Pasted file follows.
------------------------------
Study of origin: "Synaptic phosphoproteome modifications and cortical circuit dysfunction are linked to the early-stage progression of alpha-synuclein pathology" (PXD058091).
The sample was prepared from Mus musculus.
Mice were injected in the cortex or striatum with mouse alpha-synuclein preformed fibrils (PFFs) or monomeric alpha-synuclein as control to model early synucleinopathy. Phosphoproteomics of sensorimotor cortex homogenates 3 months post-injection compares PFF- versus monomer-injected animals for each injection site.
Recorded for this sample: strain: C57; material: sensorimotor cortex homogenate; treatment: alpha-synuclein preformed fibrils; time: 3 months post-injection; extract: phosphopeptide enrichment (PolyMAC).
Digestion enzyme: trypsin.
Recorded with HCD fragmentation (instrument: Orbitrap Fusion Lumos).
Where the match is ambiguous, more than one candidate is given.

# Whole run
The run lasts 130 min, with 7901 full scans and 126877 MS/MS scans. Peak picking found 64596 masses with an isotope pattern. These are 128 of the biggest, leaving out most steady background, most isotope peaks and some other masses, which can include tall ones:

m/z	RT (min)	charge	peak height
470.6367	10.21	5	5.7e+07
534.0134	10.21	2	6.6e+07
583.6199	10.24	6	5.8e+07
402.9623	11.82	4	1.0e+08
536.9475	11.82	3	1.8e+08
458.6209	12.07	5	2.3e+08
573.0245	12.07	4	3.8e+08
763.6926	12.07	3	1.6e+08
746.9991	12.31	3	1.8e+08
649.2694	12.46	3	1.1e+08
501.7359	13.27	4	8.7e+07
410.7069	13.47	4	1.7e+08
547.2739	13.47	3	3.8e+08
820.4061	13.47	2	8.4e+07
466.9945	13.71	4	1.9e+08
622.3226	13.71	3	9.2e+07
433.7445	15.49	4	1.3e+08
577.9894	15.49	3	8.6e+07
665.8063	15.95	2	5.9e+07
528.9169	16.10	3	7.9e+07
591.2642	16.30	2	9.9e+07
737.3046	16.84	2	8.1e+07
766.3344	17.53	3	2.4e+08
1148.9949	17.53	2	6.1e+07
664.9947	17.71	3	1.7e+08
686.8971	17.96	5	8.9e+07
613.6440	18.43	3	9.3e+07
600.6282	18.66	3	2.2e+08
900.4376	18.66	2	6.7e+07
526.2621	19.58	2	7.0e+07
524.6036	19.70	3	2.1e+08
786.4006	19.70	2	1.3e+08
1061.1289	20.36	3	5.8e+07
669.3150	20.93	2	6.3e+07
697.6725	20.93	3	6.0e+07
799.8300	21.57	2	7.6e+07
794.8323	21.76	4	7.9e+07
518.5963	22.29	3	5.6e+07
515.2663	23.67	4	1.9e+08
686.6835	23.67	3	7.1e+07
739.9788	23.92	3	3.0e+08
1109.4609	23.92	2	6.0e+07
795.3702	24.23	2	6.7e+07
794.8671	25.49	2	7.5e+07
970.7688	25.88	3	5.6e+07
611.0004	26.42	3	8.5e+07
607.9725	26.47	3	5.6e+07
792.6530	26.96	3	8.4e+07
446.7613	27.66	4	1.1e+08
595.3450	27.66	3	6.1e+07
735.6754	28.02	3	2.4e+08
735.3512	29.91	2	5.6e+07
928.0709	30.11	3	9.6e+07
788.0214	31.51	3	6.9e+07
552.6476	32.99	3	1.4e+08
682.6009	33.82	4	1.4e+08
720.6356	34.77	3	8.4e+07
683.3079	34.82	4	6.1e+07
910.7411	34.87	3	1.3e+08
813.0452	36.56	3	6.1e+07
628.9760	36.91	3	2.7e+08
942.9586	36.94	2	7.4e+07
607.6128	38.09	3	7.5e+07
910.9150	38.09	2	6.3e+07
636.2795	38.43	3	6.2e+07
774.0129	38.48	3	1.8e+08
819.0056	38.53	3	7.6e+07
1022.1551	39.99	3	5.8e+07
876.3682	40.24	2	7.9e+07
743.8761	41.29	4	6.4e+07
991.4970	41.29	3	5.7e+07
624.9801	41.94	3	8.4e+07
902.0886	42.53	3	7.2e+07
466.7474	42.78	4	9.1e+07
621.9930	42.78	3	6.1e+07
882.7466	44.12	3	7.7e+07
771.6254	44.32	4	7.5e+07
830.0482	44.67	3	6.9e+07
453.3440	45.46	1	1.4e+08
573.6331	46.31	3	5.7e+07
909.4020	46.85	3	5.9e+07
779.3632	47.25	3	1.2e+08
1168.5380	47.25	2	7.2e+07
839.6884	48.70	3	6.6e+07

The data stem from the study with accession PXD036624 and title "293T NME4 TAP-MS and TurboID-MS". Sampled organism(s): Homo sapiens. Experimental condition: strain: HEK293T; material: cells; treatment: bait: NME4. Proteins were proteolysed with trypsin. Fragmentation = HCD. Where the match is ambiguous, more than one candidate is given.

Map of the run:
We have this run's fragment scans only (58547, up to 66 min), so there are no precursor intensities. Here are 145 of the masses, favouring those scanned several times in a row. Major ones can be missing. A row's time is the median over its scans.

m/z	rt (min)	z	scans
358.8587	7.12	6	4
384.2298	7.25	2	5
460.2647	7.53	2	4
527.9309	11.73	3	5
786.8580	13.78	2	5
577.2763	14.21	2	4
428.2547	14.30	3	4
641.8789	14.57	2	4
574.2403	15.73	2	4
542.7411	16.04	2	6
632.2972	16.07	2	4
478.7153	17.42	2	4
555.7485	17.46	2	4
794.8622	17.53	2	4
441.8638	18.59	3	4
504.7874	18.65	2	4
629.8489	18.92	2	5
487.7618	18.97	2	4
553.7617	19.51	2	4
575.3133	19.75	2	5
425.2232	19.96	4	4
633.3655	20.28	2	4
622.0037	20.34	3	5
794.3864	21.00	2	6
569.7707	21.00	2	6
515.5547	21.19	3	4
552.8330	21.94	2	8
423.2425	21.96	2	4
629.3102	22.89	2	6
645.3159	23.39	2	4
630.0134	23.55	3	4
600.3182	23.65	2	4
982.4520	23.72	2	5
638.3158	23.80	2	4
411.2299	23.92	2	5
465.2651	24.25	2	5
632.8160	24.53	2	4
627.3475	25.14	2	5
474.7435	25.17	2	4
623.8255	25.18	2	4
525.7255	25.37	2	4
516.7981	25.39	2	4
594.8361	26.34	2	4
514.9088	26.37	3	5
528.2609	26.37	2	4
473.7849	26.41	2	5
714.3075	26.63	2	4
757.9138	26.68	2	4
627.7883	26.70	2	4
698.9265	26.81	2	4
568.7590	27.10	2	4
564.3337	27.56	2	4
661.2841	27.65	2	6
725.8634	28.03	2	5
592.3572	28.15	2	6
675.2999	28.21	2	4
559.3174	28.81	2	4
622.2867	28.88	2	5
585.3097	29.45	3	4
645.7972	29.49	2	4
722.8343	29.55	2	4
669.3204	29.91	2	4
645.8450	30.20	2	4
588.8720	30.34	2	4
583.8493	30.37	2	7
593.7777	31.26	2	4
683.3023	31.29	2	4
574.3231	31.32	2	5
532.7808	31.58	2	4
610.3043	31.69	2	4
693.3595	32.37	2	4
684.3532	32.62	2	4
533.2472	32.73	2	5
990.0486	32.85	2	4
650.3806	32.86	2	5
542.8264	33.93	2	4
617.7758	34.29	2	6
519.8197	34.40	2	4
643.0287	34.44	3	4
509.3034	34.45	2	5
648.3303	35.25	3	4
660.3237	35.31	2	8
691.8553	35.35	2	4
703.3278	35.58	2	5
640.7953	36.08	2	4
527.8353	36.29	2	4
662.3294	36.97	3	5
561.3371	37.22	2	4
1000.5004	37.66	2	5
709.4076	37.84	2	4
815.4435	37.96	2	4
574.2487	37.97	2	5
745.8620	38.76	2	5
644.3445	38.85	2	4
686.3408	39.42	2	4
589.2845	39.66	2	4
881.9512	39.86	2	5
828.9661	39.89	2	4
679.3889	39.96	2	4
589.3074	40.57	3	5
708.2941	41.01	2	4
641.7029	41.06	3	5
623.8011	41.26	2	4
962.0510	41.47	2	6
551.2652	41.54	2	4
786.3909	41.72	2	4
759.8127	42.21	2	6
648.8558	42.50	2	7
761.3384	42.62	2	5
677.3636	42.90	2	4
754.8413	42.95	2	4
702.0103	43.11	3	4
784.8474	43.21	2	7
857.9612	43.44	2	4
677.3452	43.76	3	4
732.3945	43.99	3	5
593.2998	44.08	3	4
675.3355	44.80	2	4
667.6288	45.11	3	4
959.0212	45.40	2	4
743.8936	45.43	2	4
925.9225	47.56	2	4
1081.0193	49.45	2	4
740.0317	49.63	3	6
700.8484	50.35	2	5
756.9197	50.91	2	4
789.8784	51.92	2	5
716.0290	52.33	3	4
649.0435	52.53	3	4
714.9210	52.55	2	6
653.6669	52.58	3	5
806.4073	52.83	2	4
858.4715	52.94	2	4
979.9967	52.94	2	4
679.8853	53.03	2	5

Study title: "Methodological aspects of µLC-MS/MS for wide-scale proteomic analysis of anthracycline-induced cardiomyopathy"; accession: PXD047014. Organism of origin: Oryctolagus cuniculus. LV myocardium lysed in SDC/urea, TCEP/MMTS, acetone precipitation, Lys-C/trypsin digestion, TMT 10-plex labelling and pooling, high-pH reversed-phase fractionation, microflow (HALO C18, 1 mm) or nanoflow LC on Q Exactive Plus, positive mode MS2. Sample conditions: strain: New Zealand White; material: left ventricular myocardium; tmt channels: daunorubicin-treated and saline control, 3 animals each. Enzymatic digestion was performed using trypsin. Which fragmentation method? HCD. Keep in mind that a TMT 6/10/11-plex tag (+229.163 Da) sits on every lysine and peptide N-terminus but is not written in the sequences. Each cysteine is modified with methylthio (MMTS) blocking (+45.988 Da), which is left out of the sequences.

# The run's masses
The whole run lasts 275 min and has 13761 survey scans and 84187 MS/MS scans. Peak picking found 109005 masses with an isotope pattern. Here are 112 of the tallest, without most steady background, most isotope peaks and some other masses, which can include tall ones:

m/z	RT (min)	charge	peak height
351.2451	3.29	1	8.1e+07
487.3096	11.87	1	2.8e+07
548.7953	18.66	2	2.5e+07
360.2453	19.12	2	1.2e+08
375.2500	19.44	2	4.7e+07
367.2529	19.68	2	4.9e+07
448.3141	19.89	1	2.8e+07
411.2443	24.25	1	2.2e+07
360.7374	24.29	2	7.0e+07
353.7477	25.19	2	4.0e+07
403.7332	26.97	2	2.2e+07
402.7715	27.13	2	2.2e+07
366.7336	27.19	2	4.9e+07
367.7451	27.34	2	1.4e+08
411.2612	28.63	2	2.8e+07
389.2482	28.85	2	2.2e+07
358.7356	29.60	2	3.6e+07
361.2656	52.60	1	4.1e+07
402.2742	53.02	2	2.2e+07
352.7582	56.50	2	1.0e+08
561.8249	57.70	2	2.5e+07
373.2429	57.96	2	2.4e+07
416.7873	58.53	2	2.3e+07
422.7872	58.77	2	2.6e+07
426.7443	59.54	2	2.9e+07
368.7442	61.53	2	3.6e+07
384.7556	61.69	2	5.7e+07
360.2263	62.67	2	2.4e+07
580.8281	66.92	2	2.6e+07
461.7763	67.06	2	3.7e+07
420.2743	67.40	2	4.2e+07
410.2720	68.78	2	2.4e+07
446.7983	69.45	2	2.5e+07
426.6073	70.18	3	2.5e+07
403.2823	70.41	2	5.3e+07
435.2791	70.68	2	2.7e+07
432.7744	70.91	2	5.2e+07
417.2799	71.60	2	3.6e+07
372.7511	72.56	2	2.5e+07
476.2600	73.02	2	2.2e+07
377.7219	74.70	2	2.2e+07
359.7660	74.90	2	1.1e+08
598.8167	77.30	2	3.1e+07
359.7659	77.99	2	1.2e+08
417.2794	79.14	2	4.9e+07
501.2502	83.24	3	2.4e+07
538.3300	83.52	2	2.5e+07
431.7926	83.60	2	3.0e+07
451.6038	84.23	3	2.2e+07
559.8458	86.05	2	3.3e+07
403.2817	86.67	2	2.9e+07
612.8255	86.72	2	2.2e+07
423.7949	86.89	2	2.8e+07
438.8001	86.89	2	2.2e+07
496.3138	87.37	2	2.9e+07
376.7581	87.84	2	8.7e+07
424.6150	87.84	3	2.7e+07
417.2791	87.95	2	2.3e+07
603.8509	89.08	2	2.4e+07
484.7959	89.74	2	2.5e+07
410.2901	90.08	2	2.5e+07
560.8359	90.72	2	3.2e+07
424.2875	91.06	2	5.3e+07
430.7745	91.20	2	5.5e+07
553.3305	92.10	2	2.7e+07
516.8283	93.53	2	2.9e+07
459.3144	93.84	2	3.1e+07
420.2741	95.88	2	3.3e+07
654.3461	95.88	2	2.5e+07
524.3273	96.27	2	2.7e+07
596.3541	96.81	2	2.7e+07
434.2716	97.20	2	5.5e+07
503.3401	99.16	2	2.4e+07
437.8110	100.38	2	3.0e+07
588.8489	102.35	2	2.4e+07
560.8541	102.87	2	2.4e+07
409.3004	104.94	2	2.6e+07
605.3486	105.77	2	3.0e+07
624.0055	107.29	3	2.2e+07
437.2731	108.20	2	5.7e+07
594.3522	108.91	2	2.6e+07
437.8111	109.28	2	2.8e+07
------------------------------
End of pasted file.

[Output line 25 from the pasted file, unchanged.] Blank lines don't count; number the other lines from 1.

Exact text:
466.9945	13.71	4	1.9e+08